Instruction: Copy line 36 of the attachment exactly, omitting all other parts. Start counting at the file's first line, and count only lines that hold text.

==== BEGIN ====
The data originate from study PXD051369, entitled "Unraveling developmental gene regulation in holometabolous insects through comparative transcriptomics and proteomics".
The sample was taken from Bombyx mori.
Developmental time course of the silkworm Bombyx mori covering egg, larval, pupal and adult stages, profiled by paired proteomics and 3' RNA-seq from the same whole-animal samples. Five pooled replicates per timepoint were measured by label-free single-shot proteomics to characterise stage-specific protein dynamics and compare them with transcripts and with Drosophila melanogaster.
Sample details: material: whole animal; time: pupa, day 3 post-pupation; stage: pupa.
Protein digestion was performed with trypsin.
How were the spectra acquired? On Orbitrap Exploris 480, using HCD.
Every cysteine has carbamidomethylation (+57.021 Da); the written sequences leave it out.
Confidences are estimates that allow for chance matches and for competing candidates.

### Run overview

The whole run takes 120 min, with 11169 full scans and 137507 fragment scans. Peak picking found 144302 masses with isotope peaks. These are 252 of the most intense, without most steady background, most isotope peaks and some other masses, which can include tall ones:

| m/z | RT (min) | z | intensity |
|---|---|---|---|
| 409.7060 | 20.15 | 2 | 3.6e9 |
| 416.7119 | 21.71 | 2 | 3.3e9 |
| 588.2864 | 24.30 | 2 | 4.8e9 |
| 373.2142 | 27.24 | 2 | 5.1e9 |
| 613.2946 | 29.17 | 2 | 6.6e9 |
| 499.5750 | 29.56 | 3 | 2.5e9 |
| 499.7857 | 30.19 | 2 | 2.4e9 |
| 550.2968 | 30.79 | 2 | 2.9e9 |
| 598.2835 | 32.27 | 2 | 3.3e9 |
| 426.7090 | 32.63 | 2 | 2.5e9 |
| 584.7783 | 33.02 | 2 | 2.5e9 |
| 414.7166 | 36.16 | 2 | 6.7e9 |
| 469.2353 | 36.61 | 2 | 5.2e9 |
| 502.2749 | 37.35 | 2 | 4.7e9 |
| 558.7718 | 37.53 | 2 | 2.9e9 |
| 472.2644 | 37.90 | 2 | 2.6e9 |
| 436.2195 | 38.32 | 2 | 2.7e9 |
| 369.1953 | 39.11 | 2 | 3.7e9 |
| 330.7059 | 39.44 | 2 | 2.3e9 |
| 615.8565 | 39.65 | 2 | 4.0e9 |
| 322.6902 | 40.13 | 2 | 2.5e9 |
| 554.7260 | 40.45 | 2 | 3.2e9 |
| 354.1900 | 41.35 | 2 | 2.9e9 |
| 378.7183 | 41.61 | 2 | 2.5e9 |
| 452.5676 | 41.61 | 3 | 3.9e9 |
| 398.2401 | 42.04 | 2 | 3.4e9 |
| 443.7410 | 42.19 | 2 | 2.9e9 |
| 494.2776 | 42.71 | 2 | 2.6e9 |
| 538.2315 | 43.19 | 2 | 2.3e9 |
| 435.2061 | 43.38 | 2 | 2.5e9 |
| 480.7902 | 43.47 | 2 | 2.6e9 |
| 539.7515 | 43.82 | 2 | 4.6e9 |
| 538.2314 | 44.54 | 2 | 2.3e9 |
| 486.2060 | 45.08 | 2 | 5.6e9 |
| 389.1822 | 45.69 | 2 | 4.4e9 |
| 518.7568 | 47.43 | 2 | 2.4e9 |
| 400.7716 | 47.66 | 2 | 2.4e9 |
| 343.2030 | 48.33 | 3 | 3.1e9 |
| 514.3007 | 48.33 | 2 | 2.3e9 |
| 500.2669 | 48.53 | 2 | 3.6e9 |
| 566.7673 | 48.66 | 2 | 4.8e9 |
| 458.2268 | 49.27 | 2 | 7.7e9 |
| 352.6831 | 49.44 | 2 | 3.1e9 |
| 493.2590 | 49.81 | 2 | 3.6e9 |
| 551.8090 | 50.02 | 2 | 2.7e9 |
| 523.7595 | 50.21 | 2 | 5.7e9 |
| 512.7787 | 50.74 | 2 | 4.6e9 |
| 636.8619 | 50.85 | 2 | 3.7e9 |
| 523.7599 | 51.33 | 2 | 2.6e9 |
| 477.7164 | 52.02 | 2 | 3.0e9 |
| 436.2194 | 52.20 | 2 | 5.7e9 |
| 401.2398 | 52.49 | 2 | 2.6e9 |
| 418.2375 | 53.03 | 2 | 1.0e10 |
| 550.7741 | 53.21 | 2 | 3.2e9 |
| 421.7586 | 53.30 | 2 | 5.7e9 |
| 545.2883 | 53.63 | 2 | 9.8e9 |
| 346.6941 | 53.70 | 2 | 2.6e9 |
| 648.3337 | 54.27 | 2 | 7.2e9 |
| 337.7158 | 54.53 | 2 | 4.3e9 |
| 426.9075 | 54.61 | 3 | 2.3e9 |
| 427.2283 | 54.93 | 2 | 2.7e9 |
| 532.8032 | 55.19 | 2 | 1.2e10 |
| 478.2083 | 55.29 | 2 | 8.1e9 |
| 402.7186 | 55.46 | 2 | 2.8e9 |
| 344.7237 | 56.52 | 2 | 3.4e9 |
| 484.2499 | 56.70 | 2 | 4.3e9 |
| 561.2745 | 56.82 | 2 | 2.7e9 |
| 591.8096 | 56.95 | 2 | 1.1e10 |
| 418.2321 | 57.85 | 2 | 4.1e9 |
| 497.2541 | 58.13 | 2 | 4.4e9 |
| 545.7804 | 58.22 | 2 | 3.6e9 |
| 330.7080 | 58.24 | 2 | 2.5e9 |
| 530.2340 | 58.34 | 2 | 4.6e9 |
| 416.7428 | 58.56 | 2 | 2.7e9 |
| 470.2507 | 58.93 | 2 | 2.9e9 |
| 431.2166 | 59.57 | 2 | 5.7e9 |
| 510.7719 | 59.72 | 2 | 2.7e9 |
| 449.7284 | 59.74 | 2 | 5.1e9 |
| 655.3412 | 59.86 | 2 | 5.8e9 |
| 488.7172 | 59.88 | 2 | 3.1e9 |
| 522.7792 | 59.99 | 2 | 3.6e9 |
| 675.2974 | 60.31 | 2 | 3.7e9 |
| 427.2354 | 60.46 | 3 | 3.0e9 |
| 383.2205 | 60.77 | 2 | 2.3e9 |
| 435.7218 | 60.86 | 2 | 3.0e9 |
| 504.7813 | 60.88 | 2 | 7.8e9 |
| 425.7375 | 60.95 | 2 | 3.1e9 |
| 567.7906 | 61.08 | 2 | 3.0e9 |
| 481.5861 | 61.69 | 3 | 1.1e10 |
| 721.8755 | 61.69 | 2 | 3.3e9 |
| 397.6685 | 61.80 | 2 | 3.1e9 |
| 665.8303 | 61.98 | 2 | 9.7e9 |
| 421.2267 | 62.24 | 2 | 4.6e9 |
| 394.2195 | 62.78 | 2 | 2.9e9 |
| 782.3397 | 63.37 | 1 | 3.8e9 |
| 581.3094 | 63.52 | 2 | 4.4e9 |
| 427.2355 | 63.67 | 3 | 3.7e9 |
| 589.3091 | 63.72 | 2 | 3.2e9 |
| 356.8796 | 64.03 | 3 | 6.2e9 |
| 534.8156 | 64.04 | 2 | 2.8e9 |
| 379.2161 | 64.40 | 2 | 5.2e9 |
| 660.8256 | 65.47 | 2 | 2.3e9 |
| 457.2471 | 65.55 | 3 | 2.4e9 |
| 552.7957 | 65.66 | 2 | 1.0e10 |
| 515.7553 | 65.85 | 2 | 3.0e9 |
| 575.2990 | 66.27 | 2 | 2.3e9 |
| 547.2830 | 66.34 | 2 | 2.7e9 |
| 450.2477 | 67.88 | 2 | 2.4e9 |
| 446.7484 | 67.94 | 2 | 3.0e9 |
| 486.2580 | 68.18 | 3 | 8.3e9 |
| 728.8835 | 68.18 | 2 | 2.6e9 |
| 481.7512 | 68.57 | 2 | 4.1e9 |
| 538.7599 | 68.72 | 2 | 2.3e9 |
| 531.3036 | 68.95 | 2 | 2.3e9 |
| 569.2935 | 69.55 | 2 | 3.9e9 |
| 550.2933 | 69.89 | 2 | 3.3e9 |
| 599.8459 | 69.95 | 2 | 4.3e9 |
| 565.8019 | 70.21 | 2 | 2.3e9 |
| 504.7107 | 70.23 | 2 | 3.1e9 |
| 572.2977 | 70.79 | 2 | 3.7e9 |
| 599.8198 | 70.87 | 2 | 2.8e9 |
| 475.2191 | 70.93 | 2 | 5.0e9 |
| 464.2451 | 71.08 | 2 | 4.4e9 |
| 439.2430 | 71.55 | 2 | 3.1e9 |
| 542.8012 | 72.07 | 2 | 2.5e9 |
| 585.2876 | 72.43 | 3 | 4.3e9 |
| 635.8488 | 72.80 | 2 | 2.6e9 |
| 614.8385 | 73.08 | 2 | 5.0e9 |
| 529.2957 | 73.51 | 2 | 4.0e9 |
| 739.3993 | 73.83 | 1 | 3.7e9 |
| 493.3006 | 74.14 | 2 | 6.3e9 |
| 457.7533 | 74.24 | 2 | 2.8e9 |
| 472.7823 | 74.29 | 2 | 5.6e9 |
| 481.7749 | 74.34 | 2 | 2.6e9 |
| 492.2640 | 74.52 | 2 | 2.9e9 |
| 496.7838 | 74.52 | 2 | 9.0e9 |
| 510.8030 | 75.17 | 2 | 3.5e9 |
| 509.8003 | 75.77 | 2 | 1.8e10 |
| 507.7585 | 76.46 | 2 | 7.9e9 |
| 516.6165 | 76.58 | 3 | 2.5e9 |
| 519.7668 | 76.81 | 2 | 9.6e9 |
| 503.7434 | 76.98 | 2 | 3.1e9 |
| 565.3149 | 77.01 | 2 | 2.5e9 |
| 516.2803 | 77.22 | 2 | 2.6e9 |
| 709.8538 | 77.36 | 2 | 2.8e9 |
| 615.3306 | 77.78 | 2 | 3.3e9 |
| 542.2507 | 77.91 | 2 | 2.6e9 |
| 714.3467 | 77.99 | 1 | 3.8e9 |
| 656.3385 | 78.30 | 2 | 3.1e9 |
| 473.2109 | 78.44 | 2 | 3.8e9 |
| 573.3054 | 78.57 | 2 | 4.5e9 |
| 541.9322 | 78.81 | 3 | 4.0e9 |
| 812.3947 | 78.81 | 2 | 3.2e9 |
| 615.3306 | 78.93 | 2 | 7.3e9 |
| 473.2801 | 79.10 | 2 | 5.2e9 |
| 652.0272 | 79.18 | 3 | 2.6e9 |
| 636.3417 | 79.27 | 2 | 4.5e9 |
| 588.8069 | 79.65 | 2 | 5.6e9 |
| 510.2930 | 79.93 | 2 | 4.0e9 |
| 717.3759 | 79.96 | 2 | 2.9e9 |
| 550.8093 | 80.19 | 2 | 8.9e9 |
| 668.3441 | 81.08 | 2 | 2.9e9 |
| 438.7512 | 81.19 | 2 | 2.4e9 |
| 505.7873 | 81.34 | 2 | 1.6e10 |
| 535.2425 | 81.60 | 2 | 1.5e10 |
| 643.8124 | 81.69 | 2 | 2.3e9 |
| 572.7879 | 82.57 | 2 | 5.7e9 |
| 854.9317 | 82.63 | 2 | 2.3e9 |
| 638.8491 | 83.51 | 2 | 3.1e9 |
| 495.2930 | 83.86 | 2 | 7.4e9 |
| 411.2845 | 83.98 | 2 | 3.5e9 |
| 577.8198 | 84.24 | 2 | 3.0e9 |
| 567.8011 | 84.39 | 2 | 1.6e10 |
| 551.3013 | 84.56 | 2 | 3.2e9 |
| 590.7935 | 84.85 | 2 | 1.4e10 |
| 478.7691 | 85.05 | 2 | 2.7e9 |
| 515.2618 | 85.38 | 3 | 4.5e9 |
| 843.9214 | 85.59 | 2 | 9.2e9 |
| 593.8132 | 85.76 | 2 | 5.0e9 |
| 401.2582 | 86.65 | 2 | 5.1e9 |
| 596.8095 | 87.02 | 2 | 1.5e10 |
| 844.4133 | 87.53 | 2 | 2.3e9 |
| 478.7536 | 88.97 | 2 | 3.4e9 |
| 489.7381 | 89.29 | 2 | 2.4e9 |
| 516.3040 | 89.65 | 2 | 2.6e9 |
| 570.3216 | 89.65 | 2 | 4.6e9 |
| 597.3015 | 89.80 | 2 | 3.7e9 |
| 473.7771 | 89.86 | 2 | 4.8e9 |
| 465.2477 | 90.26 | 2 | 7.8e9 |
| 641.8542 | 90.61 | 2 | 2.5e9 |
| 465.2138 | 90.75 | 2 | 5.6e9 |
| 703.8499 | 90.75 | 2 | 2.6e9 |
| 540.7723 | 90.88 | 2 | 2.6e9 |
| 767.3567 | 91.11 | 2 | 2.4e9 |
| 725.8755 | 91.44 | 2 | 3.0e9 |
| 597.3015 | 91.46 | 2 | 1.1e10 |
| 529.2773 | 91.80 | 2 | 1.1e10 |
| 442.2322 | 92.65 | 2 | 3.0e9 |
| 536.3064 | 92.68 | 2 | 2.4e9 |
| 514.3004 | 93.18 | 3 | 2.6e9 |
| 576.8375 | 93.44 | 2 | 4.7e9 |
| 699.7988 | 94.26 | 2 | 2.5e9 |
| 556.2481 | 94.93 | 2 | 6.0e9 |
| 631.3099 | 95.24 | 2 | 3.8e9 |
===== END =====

| 378.7183 | 41.61 | 2 | 2.5e9 |